Ms Hodgson said: "The Government's own experts were agreed that cutting childcare staff numbers would have seriously endangered quality and safety, and would not have cut costs to parents.
"Ministers have wasted a year on these flawed plans while childcare costs have kept on rising and thousands of childcare places have been lost".
Jo Swinson, the women and equalities minister said it is a "good decision" that Nick Clegg has blocked childcare reforms.
She told Daybreak: "Parents [and] providers of childcare and also experts in the industry had overwhelmingly responded to the Government's consultation with their concerns."
Liberal Democrat leader Nick Clegg argued that loosening the rules was unlikely to cut childcare costs and could even cost parents more.
Nursery Manager Lauren Straughair has welcomed Nick Clegg's decision to block Tory plans to allow nursery staff and childminders to look after more children.
Speaking to Daybreak she said that health and safety concerns for the extra member of staff, looking after the extra child, was her biggest concern.
"Having to think about fire procedures and getting all of those children out of the building with that one member of staff, that's our main concern", she said.
This is something that really divided the coalition. The Conservatives really wanted to reduce the cost of childcare by having better trained carers who could then look after more children each. But the Liberal Democrats never liked this idea.
It did go to consultation. Now the Liberal Democrats said that found there would probably be no reduction in the cost of childcare and the safety and effectiveness of the childcare would be undermined.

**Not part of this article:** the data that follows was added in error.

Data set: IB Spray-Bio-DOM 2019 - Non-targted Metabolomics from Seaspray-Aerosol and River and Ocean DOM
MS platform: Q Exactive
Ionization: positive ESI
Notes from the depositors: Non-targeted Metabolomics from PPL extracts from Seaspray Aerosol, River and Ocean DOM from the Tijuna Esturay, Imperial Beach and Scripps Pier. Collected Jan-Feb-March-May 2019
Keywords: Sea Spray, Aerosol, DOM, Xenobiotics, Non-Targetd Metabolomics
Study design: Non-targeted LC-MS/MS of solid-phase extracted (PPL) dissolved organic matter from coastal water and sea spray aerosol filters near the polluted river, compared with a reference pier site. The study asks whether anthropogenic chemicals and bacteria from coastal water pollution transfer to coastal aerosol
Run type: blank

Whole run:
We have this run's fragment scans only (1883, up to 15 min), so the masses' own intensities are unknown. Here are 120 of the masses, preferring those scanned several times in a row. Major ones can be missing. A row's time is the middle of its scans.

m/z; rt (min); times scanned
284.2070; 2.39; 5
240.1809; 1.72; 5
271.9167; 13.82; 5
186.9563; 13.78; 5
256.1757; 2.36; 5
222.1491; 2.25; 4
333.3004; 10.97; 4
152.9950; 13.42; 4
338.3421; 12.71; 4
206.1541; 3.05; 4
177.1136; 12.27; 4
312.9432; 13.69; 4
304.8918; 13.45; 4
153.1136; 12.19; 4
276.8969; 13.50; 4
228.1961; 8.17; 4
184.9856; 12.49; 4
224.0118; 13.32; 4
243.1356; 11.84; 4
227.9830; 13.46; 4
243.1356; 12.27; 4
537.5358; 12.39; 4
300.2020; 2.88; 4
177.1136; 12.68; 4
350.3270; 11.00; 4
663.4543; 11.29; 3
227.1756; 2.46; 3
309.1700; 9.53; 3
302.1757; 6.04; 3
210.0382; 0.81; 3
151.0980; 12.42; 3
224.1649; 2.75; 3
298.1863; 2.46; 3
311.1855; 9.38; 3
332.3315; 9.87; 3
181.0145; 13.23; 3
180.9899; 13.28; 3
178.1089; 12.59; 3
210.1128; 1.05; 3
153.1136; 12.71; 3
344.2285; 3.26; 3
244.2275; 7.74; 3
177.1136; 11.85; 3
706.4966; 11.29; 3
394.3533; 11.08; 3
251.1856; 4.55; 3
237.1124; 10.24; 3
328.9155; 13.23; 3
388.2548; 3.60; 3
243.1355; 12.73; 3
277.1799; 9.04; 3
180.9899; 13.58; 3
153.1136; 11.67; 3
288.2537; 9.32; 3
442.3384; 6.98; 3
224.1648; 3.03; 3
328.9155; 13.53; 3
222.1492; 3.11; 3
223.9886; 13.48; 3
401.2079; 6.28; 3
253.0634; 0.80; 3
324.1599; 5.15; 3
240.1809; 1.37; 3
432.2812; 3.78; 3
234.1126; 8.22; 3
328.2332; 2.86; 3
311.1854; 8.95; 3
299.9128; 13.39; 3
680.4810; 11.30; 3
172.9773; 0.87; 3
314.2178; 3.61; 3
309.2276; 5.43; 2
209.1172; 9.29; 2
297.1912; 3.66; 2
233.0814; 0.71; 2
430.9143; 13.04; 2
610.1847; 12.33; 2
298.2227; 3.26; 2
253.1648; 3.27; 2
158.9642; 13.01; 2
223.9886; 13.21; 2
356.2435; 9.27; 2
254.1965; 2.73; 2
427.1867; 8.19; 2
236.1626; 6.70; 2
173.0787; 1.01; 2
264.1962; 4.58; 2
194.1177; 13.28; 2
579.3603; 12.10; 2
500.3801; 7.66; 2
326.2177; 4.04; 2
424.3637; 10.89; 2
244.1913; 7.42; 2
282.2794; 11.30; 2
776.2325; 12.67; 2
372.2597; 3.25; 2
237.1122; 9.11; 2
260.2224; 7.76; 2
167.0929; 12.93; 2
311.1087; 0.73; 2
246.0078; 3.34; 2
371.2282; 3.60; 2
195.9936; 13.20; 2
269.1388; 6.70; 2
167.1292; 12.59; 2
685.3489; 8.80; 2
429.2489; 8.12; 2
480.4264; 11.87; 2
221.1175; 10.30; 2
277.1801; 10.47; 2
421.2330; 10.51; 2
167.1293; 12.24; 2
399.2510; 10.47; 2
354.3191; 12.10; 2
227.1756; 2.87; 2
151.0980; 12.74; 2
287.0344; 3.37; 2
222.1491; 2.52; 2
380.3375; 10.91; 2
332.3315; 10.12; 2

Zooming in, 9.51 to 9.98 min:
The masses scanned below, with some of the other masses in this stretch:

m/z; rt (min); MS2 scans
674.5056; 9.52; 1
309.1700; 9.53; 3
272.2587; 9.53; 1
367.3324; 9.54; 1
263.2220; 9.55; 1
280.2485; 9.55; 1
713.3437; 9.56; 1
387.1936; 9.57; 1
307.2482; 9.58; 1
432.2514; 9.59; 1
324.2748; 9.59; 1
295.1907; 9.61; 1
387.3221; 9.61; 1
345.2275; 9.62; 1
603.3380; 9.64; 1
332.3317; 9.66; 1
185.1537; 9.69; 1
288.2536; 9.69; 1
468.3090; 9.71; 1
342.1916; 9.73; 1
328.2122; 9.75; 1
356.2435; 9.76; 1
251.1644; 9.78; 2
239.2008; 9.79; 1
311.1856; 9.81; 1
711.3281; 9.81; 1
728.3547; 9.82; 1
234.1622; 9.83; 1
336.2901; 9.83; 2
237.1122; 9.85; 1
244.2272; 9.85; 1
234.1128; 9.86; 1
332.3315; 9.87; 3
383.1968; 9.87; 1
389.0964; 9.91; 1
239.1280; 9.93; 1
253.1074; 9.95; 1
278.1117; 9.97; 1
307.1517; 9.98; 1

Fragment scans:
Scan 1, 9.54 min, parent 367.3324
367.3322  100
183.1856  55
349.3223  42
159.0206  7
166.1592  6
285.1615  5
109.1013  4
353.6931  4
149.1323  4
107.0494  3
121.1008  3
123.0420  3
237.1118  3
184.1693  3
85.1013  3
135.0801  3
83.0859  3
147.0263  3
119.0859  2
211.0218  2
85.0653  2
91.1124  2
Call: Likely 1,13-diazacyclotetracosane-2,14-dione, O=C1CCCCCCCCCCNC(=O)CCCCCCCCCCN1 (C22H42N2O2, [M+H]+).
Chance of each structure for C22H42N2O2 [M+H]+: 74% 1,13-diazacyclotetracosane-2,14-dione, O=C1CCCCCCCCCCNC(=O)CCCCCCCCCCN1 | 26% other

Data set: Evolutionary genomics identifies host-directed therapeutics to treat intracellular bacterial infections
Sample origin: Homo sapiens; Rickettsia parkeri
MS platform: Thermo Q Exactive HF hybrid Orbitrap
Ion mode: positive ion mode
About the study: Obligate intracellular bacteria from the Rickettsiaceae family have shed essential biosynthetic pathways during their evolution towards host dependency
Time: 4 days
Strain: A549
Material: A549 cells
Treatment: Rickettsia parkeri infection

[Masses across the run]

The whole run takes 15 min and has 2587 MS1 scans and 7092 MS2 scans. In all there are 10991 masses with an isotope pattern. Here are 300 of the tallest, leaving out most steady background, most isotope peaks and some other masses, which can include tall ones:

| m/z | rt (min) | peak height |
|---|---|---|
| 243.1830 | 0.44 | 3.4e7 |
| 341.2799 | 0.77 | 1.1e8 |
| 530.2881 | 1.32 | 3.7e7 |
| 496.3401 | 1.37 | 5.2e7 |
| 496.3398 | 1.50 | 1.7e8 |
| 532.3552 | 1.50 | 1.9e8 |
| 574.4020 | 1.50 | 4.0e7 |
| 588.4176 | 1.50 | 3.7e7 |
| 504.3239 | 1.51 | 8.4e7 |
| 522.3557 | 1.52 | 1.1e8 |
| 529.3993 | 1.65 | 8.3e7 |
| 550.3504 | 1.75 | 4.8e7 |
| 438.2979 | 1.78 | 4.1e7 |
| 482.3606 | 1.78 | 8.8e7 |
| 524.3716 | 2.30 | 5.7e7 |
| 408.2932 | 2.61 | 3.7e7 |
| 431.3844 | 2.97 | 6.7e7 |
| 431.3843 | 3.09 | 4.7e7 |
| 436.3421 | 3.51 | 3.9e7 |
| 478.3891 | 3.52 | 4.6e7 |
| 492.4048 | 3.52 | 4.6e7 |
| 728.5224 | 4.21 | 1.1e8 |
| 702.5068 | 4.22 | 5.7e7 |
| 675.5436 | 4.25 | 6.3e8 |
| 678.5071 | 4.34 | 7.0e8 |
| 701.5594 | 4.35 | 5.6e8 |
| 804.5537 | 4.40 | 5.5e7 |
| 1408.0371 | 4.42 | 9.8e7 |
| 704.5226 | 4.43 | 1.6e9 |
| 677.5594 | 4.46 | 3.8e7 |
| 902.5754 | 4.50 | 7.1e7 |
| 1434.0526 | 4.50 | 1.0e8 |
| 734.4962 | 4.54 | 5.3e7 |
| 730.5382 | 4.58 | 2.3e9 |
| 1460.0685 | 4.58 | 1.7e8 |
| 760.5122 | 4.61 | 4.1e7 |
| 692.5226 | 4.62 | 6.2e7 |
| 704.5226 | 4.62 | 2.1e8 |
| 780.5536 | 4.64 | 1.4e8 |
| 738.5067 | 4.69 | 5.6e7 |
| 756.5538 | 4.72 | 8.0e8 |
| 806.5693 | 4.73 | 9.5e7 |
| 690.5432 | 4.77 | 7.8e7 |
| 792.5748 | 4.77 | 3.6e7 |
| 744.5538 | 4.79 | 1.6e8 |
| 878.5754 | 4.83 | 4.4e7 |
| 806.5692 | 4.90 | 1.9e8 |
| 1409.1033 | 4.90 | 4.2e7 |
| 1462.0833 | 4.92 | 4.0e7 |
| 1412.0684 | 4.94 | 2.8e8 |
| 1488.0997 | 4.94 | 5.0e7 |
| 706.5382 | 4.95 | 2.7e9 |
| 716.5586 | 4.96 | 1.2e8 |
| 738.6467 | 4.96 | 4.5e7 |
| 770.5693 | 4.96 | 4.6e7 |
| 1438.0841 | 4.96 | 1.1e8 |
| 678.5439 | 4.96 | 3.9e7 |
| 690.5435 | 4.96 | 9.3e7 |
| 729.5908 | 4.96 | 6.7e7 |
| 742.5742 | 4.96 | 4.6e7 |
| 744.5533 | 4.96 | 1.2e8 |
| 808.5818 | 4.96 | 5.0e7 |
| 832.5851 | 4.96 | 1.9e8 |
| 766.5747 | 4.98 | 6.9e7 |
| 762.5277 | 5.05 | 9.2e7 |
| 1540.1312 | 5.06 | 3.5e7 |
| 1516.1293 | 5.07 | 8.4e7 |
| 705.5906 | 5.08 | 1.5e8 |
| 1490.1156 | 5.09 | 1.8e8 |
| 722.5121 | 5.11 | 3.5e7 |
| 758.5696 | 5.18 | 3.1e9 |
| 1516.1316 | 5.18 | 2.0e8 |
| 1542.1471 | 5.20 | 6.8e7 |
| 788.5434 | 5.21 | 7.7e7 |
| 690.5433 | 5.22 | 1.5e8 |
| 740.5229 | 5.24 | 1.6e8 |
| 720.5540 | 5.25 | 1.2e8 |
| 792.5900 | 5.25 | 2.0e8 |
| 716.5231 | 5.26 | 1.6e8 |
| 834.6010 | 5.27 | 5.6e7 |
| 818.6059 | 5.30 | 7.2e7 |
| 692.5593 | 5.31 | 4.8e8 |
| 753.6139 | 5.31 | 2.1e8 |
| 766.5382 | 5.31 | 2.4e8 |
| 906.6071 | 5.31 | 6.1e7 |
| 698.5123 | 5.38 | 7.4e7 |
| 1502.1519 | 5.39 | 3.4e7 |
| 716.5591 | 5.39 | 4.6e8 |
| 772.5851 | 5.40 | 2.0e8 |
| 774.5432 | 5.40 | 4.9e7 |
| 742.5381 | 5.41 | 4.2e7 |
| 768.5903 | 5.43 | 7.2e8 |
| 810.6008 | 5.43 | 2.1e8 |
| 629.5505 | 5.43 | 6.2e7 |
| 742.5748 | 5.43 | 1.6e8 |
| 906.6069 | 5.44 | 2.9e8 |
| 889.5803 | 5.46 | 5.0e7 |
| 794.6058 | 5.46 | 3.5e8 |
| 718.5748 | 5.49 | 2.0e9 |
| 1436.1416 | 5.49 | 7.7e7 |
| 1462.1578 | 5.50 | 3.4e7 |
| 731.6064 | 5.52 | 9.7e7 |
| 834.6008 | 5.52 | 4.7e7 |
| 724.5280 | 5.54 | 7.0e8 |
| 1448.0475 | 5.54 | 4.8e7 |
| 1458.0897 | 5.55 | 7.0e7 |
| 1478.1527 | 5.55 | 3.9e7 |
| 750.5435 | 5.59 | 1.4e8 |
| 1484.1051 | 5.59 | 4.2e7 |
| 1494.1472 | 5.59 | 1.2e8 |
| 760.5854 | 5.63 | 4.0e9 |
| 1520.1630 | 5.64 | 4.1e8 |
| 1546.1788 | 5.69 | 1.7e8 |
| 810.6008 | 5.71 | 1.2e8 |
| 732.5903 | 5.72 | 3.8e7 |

This is not something that will have a great effect at the top of the coalition. The Prime Minister said he was willing to compromise and tonight a Number 10 source said they were still looking at other ideas to bring down the cost of childcare. But some Lib Dems will be pleased with this victory.
Today, Nick Clegg wrote to Tory Education Minister Liz Truss to make clear her plans did not have his support, effectively meaning they were scrapped:
The proposals to increase ratios were put out to consultation and were roundly criticised by parents, providers and experts alike. Most importantly, there is no real evidence that increasing ratios will reduce the cost of childcare for families.
The argument that this will help families with their weekly childcare bill simply does not stack up. I cannot ask parents to accept such a controversial change with no real guarantee it will save them money - in fact it could cost them more.
Nick Clegg has blocked Tory plans to allow nursery staff and childminders to look after more children. The Liberal Democrat leader argued that loosening the rules was unlikely to cut childcare costs and could even cost parents more.
The original proposals would have seen rules on nurseries and childminders eased from September. Each member of staff would have been able to look after four children aged under one rather than three. The ratio for two-year-olds would have risen from four to six per adult.